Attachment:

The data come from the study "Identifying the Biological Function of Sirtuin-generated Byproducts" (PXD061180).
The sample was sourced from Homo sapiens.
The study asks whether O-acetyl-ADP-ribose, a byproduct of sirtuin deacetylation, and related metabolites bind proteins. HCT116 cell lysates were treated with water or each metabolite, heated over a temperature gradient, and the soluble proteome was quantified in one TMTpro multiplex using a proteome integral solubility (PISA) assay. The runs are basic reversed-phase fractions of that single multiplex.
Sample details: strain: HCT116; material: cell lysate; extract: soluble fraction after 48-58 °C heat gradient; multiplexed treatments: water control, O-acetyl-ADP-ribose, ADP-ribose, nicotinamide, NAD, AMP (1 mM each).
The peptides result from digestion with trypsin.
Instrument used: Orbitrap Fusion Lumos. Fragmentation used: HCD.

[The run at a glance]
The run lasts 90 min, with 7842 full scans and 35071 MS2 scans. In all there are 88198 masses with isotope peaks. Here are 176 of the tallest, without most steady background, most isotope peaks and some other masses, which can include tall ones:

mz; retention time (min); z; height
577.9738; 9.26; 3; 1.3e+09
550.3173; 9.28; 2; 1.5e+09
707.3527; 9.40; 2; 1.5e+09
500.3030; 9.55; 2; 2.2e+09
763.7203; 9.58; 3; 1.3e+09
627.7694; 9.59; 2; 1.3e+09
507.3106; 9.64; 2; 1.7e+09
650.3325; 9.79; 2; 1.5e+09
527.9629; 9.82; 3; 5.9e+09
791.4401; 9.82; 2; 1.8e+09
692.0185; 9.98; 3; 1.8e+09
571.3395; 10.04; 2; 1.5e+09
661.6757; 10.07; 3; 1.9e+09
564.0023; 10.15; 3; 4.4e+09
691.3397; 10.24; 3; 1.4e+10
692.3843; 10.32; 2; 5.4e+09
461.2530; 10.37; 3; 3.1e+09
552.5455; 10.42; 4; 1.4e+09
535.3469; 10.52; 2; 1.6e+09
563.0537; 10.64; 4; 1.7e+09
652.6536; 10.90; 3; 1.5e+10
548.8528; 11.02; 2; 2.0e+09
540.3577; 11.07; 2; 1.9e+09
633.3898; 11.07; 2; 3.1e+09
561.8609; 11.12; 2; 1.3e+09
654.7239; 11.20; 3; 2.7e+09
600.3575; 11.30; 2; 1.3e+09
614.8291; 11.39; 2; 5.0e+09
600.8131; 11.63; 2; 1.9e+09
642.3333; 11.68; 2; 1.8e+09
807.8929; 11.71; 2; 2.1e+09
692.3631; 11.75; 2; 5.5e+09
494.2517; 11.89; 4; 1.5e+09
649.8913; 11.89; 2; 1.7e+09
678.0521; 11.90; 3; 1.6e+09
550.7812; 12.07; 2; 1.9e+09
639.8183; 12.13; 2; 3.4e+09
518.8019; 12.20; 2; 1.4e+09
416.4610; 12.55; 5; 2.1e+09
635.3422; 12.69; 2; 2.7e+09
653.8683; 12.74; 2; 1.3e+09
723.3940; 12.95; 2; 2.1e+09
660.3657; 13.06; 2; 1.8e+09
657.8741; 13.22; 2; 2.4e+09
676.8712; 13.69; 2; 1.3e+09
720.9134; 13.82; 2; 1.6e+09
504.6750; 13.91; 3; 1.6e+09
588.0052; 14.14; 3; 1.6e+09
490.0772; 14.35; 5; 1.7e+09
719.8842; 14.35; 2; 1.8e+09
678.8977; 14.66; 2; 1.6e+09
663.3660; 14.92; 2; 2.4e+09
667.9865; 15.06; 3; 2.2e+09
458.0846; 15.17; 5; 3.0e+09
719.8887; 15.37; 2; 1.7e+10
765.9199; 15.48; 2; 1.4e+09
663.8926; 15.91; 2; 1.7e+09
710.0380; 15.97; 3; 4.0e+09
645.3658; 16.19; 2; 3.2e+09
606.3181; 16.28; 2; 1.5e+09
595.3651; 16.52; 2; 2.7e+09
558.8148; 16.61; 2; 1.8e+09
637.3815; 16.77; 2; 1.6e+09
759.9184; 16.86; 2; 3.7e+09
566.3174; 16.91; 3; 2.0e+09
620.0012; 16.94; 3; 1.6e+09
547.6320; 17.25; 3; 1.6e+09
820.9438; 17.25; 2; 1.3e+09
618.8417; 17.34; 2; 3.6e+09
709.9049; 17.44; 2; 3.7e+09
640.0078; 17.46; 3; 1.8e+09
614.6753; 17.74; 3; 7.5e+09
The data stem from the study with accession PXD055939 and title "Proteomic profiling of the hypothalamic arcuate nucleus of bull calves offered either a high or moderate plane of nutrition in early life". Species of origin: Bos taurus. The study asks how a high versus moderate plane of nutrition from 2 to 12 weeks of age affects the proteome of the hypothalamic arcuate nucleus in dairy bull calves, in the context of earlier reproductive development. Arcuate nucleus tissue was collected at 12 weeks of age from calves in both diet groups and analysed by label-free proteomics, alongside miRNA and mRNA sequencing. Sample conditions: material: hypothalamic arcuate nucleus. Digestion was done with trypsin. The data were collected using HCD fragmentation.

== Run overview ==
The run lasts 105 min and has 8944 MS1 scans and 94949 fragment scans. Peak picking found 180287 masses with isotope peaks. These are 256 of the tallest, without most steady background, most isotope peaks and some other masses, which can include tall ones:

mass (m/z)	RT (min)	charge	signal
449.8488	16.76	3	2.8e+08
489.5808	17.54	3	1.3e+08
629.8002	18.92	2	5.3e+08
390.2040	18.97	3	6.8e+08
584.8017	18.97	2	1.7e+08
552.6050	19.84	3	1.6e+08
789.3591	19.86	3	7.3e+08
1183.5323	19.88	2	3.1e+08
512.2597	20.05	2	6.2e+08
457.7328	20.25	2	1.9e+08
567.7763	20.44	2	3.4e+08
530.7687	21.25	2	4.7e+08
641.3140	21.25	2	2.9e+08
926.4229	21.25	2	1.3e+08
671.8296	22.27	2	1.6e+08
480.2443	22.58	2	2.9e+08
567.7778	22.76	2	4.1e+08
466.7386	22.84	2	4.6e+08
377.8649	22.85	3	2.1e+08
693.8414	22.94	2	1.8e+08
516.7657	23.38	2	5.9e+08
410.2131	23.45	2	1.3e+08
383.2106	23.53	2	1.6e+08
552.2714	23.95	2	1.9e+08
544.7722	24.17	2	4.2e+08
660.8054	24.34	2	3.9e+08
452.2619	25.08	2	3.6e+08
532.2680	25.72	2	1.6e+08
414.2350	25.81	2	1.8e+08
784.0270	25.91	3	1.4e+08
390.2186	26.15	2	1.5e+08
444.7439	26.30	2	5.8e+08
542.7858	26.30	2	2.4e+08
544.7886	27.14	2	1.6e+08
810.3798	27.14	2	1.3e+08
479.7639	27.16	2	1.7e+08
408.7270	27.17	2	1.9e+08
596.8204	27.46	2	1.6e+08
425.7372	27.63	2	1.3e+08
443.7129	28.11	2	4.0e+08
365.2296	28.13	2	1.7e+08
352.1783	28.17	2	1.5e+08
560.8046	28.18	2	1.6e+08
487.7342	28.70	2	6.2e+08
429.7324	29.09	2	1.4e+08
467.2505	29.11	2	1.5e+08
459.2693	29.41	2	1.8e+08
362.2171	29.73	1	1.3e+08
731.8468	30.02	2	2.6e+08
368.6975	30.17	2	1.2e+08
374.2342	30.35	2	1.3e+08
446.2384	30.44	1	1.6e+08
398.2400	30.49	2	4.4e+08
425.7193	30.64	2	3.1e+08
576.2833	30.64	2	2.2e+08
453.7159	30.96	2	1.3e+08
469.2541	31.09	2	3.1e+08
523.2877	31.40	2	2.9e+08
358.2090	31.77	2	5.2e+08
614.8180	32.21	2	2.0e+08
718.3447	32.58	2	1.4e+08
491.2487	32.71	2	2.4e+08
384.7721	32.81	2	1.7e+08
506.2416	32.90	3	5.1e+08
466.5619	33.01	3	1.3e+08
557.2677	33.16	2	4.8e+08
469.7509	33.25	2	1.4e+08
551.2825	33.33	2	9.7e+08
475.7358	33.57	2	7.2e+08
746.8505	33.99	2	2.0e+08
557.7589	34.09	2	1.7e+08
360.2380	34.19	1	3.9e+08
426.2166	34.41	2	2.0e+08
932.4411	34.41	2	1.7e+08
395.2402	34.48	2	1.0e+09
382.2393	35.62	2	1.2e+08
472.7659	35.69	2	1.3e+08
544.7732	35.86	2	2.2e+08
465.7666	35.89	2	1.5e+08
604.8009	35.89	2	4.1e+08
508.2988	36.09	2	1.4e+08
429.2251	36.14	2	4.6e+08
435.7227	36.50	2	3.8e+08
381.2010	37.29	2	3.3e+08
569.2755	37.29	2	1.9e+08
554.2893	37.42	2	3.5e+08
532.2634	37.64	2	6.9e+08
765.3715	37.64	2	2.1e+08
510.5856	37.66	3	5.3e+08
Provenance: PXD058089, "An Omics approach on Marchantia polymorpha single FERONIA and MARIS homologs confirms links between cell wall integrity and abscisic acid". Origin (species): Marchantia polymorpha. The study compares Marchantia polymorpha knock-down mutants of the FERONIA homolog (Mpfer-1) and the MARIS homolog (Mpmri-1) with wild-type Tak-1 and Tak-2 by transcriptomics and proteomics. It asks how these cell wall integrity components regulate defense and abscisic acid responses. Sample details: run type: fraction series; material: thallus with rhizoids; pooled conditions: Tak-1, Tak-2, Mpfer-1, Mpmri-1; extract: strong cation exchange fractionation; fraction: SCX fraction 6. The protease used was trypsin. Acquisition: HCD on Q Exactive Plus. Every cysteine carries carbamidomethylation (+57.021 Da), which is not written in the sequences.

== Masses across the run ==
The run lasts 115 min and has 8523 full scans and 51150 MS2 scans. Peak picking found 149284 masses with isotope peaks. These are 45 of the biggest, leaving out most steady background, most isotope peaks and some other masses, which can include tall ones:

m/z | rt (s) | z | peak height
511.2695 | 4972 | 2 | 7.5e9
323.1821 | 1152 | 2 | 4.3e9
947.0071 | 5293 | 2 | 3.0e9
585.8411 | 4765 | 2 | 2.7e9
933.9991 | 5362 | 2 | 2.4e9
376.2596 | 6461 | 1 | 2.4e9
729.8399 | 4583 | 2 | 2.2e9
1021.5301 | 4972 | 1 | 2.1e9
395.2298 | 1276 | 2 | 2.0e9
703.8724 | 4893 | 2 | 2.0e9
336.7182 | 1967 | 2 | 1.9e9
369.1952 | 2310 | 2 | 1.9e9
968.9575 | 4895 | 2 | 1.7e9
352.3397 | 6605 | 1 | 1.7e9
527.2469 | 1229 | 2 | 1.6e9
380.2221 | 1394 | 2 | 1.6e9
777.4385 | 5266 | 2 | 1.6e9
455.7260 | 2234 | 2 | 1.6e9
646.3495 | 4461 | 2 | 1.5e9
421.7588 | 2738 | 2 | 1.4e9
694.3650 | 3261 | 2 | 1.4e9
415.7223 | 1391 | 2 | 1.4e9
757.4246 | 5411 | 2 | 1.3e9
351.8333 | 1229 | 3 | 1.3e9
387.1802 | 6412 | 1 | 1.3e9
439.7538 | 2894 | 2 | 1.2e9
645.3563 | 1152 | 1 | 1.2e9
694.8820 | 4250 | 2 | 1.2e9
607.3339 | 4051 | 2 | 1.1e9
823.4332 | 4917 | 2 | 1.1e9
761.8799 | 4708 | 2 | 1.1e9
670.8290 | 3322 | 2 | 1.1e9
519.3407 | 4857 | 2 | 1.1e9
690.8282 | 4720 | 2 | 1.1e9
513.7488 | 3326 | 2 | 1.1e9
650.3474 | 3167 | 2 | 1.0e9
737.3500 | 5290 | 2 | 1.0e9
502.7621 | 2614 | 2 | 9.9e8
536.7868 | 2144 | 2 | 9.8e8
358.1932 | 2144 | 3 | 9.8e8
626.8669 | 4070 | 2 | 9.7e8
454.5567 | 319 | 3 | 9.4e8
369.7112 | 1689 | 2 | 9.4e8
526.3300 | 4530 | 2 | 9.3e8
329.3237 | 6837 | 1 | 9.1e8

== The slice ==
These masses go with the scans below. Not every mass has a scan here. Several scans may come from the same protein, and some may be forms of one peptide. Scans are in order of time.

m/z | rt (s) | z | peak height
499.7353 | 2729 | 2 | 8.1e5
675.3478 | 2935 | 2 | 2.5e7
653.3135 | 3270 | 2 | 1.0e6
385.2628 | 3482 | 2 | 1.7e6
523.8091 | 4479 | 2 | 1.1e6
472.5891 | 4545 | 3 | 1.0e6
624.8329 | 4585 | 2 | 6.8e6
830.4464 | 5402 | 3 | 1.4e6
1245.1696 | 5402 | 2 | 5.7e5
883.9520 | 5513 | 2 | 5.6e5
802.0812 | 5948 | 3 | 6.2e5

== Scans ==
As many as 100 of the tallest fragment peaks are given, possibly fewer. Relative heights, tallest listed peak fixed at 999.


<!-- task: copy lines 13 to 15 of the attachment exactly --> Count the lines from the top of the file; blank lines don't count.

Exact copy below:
500.3030; 9.55; 2; 2.2e+09
763.7203; 9.58; 3; 1.3e+09
627.7694; 9.59; 2; 1.3e+09